• Tour operator chooses restaurant and guide chooses food.  In Guilin and Yangshuo, the restaurants were chosen by the tour operator, but after the first dinner we got the guide to select dishes for us instead of the preset menu.  When our guide chose the dishes, we had lots of food, mostly vegetables and not much meat (expensive).  We were happy.  Our last meal was in a restaurant at the Guilin airport.  Other travelers said they had a bad meal there (probably the preset meal), but our guide ordered a meal that was delicious and more than we could finish. Here’s a picture of our lunch near Guilin.  We paid extra for the sticky rice cooked in bamboo (behind the rice).

    lunch selected by our guide
  • Airline food in China.  We rode a least three different Chinese airlines.  All served hot meals.  I didn’t know always what I was eating, but the food was warm, and I finished several meals.  The airline food was better than expected, and sure beats the drinks served on US domestic flights.
Based on our experience we have several suggestions for fellow travelers to China:
  • Enjoy your buffet breakfast.  It’s very good and dependable.  A bird in hand is worth two in the bush.
  • China tour operators can select restaurants based on business relationships.  The tour operators in Beijing, Xian, and Guilin chose restaurants based on business relationships.  Watch out for places that serve only tours.
  • Engage the guide and be clear.  For our first dinner in Guilin, they drove us a half hour to a hotel serving only tour groups, where we were served the usual cheap dishes that the Chinese think that Chinese Americans eat (tasteless soup, fried fish, sweet and sour, etc.).  We complained to the guide right after the meal, asking for dishes like kung pao chicken that she and the driver ate.  After that, the guide ordered delicious, homestyle dishes for us, except for the Li River cruise, where the kitchen is limited and all passengers have the same lunch.
  • Go off on your own as opportunities arise.  The tour group travels by bus, and the bus often goes directly to the restaurant without stopping at the hotel.  We only left the group for a meal with cousin Bob or when the group left for a dinner from the hotel. Restaurants in China are much less expensive than restaurants in California.
  • In China, you get what you pay for.  We haven’t heard complaints about the food on tours from mainstream companies such as Tauck and Geo Expeditions.  Those tours cost more than ours.
  • Serving utensils.  Food is served family style.  Restaurants don’t bring out serving utensils.  Rather than have everyone serve themselves with their chopsticks, we asked for serving utensils.  We didn’t get colds on our China trip, just some altitude sickness in Tibet.  Much better than our previous trip to China, where almost everyone caught a cold.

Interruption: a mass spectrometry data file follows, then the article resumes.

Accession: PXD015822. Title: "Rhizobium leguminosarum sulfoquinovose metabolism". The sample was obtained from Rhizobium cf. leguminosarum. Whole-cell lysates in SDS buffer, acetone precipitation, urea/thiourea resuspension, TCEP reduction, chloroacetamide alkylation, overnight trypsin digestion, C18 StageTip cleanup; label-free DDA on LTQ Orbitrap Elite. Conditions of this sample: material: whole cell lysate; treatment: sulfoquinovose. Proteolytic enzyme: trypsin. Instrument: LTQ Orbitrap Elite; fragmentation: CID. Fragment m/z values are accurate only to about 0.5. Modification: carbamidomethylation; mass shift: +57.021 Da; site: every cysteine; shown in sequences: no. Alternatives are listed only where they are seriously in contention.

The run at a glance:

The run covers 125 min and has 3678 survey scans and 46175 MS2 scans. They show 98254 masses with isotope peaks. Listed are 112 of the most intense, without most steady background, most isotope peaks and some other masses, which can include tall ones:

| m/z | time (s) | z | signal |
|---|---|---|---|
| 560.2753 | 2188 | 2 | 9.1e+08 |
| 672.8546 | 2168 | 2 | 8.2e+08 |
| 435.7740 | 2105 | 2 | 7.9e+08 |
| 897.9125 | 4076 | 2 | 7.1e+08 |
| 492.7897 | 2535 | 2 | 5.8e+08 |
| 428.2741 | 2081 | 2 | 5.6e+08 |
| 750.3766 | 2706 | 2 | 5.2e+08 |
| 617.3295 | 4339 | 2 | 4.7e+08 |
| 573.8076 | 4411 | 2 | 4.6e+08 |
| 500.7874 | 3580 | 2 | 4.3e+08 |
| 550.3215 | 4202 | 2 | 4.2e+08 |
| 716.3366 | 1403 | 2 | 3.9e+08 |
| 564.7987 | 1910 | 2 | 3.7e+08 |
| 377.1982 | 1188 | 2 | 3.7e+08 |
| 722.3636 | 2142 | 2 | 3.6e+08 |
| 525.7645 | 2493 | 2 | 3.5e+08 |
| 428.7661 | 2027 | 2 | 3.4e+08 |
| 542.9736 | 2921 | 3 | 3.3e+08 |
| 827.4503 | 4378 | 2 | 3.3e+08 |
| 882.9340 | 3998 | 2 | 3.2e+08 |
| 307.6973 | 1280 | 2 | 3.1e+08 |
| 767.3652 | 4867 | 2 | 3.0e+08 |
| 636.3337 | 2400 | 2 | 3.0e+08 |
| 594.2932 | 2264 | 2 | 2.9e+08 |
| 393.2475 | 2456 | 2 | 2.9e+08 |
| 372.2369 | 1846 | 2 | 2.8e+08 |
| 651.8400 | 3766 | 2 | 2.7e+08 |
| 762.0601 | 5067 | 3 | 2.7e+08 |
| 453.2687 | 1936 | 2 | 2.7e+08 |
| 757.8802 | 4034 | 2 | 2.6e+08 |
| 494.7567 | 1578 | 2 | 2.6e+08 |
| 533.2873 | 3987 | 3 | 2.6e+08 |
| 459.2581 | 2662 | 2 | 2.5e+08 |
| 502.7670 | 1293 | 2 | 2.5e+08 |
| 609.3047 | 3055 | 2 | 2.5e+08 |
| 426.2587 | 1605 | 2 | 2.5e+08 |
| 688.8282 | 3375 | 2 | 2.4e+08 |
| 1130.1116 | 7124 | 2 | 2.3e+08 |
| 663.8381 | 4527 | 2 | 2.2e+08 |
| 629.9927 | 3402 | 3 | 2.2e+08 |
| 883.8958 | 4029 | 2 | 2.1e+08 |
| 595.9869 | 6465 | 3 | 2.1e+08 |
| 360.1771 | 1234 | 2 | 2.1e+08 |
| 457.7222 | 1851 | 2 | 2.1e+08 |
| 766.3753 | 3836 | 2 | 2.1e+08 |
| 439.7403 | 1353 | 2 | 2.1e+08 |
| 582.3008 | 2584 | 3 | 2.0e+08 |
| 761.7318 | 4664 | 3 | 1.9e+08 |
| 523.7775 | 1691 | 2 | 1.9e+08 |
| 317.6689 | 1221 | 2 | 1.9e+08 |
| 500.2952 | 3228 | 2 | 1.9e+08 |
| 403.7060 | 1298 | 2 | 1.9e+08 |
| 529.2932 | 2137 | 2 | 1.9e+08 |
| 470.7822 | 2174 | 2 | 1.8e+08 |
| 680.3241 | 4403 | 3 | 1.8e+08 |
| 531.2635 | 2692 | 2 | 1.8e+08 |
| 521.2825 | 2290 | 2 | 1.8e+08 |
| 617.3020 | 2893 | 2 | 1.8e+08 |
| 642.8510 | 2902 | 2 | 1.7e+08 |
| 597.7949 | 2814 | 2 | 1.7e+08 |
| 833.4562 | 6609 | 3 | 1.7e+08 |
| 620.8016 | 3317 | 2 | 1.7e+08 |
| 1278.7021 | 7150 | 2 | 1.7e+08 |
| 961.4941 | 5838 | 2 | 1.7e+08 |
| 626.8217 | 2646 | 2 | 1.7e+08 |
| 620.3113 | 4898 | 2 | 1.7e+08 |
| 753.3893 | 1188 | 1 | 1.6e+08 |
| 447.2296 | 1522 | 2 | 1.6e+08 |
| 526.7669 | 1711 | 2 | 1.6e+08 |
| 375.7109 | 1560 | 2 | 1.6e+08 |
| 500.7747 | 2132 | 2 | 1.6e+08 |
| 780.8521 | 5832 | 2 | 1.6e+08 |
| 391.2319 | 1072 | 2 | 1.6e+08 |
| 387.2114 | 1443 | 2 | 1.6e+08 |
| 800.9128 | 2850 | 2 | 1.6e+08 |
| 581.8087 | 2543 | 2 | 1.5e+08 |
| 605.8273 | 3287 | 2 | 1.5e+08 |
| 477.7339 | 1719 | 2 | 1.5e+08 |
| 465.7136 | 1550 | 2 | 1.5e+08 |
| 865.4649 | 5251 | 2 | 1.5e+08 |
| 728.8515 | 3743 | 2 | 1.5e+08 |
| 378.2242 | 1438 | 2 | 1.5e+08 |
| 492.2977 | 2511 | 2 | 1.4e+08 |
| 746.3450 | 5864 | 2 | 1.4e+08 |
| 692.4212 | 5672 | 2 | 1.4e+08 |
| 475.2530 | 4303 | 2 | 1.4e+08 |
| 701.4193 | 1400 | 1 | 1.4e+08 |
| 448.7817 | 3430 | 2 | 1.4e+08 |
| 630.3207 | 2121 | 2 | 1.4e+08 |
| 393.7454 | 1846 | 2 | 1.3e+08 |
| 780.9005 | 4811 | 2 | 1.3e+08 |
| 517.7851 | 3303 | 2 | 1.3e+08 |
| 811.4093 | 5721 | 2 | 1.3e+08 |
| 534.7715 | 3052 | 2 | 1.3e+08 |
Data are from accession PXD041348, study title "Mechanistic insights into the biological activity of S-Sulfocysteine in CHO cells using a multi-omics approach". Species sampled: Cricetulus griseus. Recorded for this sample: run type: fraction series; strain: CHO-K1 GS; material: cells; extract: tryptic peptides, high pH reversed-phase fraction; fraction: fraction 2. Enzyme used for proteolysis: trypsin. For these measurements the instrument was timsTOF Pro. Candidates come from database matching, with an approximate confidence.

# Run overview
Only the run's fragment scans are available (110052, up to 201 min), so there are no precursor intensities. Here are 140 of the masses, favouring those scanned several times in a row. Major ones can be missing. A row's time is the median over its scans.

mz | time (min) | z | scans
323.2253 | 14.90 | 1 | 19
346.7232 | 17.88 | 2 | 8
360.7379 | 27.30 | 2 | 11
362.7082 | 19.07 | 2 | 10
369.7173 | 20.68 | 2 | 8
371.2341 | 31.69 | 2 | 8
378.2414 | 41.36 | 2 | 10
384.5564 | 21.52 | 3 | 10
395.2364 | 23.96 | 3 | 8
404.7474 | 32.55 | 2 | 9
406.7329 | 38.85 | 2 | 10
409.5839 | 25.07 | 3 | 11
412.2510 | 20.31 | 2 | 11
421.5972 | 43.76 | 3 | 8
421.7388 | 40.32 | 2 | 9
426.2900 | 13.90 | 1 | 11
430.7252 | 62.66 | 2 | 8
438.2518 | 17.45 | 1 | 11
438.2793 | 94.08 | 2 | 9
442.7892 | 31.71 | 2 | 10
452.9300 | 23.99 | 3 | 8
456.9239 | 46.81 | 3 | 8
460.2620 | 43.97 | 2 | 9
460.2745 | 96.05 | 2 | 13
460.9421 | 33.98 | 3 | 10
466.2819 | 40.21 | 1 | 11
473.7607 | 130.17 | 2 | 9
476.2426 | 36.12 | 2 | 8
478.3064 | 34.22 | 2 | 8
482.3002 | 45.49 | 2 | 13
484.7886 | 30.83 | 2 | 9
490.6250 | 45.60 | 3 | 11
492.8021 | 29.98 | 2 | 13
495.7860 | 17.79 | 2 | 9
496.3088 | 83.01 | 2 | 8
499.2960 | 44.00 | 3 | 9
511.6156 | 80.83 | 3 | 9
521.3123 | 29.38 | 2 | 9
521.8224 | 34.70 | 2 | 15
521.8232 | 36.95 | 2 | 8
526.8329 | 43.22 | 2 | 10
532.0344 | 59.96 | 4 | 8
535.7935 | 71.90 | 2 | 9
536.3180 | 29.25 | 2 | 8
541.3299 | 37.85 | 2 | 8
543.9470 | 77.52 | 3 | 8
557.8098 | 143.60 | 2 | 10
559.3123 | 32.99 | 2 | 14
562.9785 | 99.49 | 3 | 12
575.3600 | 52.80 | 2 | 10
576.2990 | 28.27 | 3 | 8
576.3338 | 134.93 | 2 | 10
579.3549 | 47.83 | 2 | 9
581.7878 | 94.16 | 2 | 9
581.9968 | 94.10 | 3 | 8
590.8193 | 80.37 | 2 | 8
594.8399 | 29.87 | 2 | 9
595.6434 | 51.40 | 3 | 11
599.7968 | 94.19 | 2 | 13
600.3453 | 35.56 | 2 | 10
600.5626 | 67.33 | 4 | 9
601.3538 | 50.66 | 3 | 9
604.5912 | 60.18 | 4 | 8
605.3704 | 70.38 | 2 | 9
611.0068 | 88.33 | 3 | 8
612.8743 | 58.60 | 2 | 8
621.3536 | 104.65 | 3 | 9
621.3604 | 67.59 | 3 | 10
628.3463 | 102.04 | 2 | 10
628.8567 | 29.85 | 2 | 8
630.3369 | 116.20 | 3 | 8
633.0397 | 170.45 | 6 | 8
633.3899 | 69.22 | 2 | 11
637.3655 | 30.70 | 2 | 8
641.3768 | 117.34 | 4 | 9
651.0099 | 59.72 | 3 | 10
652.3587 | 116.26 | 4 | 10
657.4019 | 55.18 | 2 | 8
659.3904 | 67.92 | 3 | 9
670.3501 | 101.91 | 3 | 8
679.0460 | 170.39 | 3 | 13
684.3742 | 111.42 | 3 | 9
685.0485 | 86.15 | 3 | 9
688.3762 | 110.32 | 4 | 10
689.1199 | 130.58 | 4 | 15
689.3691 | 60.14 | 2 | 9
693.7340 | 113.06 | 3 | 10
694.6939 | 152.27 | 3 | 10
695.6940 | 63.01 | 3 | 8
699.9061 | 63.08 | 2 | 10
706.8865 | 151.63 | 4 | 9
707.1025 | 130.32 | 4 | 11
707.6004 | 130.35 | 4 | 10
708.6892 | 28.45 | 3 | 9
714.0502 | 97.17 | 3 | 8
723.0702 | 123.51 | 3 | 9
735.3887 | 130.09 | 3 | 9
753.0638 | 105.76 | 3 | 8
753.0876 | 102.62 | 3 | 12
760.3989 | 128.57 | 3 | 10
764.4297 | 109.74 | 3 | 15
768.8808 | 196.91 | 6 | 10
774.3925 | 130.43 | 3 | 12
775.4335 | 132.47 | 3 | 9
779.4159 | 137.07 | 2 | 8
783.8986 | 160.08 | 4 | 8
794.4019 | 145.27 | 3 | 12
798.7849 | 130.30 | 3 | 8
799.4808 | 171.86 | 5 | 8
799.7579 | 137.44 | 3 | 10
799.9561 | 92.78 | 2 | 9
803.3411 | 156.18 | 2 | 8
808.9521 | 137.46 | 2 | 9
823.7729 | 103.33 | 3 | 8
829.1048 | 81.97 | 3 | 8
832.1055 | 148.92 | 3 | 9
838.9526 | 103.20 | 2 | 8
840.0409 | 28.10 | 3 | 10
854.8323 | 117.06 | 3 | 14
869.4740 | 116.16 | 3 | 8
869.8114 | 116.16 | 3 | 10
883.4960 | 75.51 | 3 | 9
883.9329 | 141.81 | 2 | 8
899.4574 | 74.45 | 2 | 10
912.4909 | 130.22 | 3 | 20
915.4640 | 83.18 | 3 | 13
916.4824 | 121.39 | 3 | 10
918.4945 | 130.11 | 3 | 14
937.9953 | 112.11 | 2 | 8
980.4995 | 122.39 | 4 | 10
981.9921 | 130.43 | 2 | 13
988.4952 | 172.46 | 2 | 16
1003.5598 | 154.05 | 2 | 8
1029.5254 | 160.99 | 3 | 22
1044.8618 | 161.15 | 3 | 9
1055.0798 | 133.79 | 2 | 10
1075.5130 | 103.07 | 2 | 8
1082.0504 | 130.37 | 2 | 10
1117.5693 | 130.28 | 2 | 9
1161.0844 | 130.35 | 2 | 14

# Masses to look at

We enjoyed our China trip and stayed pretty healthy.  These are our lessons learned.

Some Chicago Food

One of the joys of travel is trying local dishes and restaurants.  In early December we spent a few days in Chicago.  Here’s the notable food from our trip.

From Frank Lloyd Wright’s home in Oak Park, we walked to Giordano’s, a chain specializing in deep dish pizza.  We had a lunch special that includes a personal pizza that can be served faster than the larger pizzas.  The thick crust was hard, and there was lots of cheese and sausage.  The pizza was inexpensive and fast, but we wouldn’t go back.

That evening we drove to Bob Chinn’s Crab House in Wheeling, a suburb north of Chicago.  The early bird special is amazing: soup or salad, rib roast and fish, and dessert for $15.  The food was tasty and more than we could eat.  The service was very good.  The restaurant is huge and very popular.  Come early.

The next evening we walked through downtown Chicago after visiting the Art Institute.  Just off State Street, we saw Garrett’s Popcorn. We were able to wait in line inside, where it was warm, and we had time to read the menu and see what people order.  Of course we tried the Chicago mix:  caramel corn and cheese corn mixed together, so you get some of both in a mouthful.  It’s good. We munched as we looked at the store windows of the former Marshall Field, now Macy’s.  We contained the rest and finished it on the flight home.  🙂

After walking the Magnificent Mile (bright lights and holiday decorations following Thanksgiving), we rode the Metrarail back to Skokie.  We had seen signs advertising Italian beef and sausage, and my aunt said they’re a local specialty.  We checked yelp and decided to try Portillo’s Hot Dog, despite the Hot Dog in the name.  Portillo’s had the highest rating and best reviews, but hot dog joint for dinner wasn’t appealing. Were we in for a surprise!  Portillo’s is large and packed with people. They had four registers to take orders.  We shared an Italian beef sandwich: moist, thinly sliced beef, like a french dip, but with dry bread.  It was very good, so we ordered an Italian beef and sausage sandwich, which adds a sausage.  My cousin later told us that their family had conducted a blind taste test of Italian beef sandwiches, and Portillo’s won. We’ll be back!